Cardi B has 'Bardi Beauty' down down, Kim Kardashian and Kris Jenner appear to be expanding the Kardashian-Jenner family business with their own skincare lines, and Hailey Bieber's Rhode might debut at any time.

Body Care Has Never Been Bigger

The days of utilizing your acne-fighting face lotion to get rid of body zits are long gone; the body care sector surged this year, making body acne care a top priority for 2022. Clearing acid-infused lotions such as CeraVe's salicylic acid hydrator and Drunk Elephant's glycolic acid-powered alternative, as well as enzyme body washes like Kosas' to exfoliate mid-shower, are now available. We've also got a lot of easy-to-use cleansing mists now: Soft Services' niacinamide solution purifies skin after a workout, Topicals' fades acne scars, and Versed's mist targets stubborn breakouts like back-ne on-the-go. Back acne is becoming as common as facial acne, and it's a big issue at the dermatologist's office.


Back acne is caused by an inconvenient and terrible cycle of clogged pores, irritation, and poor skin turnover. It can appear everywhere on the body — butt acne, anyone? — but it's, fortunately, both avoidable and treatable. Prather advises her patients to look for anything that could be causing outbreaks.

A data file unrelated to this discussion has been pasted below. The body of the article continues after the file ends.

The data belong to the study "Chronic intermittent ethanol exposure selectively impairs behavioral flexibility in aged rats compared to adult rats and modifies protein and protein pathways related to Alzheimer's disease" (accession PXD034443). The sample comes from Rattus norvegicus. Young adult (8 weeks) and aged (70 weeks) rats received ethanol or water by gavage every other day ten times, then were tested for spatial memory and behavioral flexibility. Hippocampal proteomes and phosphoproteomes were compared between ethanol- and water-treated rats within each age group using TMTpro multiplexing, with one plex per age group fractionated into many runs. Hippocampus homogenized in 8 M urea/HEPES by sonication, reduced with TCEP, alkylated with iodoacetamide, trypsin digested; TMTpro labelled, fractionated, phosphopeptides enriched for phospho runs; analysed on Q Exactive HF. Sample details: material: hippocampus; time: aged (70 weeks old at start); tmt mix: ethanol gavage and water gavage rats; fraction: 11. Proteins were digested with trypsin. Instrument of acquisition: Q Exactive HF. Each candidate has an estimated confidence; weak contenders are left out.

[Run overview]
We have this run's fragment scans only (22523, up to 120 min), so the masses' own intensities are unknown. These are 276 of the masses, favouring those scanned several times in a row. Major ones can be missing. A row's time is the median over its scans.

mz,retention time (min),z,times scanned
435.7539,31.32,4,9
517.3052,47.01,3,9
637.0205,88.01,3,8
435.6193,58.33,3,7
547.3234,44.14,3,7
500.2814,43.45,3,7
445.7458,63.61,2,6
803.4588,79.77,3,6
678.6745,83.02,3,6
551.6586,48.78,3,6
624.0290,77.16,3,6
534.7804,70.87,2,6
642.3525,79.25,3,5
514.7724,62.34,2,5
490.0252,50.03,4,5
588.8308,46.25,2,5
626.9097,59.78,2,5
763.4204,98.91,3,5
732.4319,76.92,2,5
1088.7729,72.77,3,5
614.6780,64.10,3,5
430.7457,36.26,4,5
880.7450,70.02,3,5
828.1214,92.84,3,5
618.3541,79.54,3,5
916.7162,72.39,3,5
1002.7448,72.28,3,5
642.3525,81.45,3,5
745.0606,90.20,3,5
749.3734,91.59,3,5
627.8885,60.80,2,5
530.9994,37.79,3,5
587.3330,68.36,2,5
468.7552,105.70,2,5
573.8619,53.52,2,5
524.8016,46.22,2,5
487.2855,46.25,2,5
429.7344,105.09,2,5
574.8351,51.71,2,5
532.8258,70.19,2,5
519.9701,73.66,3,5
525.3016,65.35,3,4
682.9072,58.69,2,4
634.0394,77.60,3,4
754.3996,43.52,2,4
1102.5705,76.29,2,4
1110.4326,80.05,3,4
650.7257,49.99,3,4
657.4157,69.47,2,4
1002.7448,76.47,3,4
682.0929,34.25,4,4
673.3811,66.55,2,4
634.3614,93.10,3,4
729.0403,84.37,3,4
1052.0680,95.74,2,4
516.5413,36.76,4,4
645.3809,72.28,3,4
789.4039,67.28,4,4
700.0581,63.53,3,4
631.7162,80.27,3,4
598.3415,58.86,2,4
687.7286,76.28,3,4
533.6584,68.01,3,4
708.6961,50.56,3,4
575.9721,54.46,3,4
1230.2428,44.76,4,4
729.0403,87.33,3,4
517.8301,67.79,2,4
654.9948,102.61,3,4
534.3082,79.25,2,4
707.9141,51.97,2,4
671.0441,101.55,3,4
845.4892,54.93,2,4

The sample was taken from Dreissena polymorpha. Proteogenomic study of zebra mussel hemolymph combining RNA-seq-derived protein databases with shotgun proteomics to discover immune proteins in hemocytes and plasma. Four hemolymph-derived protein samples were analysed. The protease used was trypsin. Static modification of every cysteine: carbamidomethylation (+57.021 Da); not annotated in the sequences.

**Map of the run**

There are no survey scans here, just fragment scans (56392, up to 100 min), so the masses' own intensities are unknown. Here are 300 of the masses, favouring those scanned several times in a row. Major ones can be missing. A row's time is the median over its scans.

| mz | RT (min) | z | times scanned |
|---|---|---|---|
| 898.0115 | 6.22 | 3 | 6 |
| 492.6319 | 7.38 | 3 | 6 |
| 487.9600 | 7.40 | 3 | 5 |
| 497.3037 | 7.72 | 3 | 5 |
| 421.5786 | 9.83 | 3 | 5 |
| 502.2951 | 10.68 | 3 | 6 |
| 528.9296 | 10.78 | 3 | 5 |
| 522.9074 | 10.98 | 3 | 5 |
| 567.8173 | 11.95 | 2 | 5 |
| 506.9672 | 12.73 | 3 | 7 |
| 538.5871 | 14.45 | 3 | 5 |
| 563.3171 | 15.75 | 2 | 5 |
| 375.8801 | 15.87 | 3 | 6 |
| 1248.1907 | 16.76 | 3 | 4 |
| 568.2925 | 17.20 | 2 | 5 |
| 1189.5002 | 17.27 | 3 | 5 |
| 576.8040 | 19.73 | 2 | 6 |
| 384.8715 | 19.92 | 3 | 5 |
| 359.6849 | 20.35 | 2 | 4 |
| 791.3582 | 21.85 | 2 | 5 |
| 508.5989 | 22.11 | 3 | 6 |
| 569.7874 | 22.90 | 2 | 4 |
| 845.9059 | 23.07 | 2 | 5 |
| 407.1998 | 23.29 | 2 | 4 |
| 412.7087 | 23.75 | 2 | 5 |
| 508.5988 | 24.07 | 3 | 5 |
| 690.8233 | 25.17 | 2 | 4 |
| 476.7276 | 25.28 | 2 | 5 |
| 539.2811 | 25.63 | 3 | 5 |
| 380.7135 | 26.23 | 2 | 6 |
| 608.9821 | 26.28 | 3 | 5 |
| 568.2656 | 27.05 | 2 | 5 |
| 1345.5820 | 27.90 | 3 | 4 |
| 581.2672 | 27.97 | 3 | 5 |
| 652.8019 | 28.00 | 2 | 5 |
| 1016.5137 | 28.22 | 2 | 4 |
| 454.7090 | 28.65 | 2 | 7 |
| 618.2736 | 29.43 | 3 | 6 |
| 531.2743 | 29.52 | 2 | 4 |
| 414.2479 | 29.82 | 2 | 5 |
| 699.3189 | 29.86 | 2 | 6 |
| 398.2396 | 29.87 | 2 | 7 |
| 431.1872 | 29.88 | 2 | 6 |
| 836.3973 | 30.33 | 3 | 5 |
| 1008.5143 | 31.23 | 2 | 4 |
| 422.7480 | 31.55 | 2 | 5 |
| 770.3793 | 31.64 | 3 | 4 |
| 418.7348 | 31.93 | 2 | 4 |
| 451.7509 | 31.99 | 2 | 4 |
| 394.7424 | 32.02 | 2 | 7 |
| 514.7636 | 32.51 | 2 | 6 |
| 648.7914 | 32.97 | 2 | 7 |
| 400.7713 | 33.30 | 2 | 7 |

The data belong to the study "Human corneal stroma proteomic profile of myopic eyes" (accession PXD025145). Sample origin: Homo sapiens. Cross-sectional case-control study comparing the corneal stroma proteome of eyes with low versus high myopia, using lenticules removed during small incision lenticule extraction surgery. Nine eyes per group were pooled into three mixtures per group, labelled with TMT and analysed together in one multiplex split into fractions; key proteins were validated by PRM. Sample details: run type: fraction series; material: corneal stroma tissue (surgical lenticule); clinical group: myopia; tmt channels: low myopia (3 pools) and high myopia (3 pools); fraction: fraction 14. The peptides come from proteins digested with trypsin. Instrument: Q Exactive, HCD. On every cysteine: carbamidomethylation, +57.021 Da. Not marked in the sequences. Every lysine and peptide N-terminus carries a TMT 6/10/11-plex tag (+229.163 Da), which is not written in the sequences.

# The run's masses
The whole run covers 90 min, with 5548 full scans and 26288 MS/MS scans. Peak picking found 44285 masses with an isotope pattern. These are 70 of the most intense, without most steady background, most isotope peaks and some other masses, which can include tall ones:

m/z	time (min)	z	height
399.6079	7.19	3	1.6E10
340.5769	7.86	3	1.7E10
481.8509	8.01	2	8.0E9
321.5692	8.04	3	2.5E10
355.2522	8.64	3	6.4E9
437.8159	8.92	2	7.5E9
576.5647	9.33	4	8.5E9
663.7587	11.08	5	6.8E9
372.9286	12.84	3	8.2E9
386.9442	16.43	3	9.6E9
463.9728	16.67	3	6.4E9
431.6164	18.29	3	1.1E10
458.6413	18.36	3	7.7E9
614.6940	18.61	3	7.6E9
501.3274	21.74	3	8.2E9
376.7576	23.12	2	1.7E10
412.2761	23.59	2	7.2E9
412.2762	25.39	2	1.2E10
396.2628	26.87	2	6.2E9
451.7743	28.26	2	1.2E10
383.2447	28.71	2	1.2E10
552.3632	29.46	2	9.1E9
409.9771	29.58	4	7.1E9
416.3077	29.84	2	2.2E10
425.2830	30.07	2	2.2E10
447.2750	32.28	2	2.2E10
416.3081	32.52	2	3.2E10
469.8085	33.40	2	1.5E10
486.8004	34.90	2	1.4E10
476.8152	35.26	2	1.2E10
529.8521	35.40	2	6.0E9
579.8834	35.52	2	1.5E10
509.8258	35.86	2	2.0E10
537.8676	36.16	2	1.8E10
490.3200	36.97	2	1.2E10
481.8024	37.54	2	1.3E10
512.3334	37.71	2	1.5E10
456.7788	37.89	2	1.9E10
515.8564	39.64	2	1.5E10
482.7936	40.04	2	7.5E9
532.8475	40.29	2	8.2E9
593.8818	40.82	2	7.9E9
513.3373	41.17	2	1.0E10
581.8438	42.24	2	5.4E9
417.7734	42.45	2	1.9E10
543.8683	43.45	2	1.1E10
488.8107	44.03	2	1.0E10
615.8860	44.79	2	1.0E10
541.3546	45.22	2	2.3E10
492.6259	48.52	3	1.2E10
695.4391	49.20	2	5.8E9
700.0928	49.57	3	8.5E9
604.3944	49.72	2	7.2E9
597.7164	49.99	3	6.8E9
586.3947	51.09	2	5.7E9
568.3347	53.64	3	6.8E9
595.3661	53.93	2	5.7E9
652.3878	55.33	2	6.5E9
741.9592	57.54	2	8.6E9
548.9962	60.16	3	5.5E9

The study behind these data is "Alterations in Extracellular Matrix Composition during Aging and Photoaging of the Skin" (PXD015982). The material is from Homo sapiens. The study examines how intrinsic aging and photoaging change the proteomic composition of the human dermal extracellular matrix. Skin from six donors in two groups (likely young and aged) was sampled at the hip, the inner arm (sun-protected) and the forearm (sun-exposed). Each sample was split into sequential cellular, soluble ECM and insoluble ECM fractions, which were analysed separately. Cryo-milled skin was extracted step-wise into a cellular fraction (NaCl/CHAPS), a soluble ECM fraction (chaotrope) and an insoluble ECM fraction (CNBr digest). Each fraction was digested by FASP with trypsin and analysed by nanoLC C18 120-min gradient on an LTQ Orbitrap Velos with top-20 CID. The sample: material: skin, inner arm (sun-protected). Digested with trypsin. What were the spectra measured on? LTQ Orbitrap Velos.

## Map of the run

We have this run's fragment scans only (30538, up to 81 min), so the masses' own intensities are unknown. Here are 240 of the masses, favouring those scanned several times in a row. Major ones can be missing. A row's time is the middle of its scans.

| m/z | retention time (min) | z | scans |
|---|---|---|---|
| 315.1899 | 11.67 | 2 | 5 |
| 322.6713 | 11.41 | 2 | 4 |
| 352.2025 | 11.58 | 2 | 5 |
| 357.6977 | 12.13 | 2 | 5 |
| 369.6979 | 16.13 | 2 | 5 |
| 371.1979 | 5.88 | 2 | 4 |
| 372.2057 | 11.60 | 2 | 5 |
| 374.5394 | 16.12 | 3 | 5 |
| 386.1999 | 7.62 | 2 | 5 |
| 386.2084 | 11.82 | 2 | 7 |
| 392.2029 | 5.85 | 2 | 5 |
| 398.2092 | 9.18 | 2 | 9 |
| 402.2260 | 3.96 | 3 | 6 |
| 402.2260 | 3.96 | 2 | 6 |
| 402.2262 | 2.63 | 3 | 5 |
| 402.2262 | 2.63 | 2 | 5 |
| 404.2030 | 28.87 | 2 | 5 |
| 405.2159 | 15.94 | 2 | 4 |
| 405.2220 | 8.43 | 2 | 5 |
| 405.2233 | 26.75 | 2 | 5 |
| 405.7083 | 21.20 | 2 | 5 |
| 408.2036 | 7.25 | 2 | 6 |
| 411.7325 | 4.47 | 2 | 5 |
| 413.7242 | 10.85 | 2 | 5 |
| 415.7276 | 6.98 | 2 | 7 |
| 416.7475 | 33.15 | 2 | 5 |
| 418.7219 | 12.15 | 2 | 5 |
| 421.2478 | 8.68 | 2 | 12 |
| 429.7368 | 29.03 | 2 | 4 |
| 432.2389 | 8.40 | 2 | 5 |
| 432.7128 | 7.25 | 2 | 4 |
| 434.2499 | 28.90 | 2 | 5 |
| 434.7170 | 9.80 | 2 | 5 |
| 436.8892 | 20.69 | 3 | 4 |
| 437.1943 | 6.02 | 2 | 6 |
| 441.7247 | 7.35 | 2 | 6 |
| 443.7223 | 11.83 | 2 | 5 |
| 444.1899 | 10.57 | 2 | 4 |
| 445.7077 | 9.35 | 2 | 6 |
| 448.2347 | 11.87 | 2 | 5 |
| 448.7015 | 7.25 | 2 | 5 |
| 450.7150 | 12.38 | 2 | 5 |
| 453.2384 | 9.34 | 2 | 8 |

Hair treatments containing silicones and oils, such as conditioners or leave-in products, can leave a residue on your skin, resulting in clogged pores and acne. So if you have back acne, look for substances known to be comedogenic in your products, and choose lighter lotions instead of heavier creams and massage oils that might aggravate acne when receiving a massage. In 2022, a flood of new body-specific products will undoubtedly suit the bill.

On TikTok, Trusted Ingredients Are Buzzy Again

TikTok is a trend-setter, a meme factory, and a skincare time machine in 2022. Thanks to content creators and skinfluencers, some of the most popular components from previous years have resurfaced. These renaissances are unavoidable; the history of beauty inevitably repeats itself. However, TikTok's viral power appears to have accelerated the return of chemicals like bakuchiol, caffeine, and niacinamide to the spotlight — and product labs — in the coming year, and they reveal a lot about what customers want for their skin in 2022.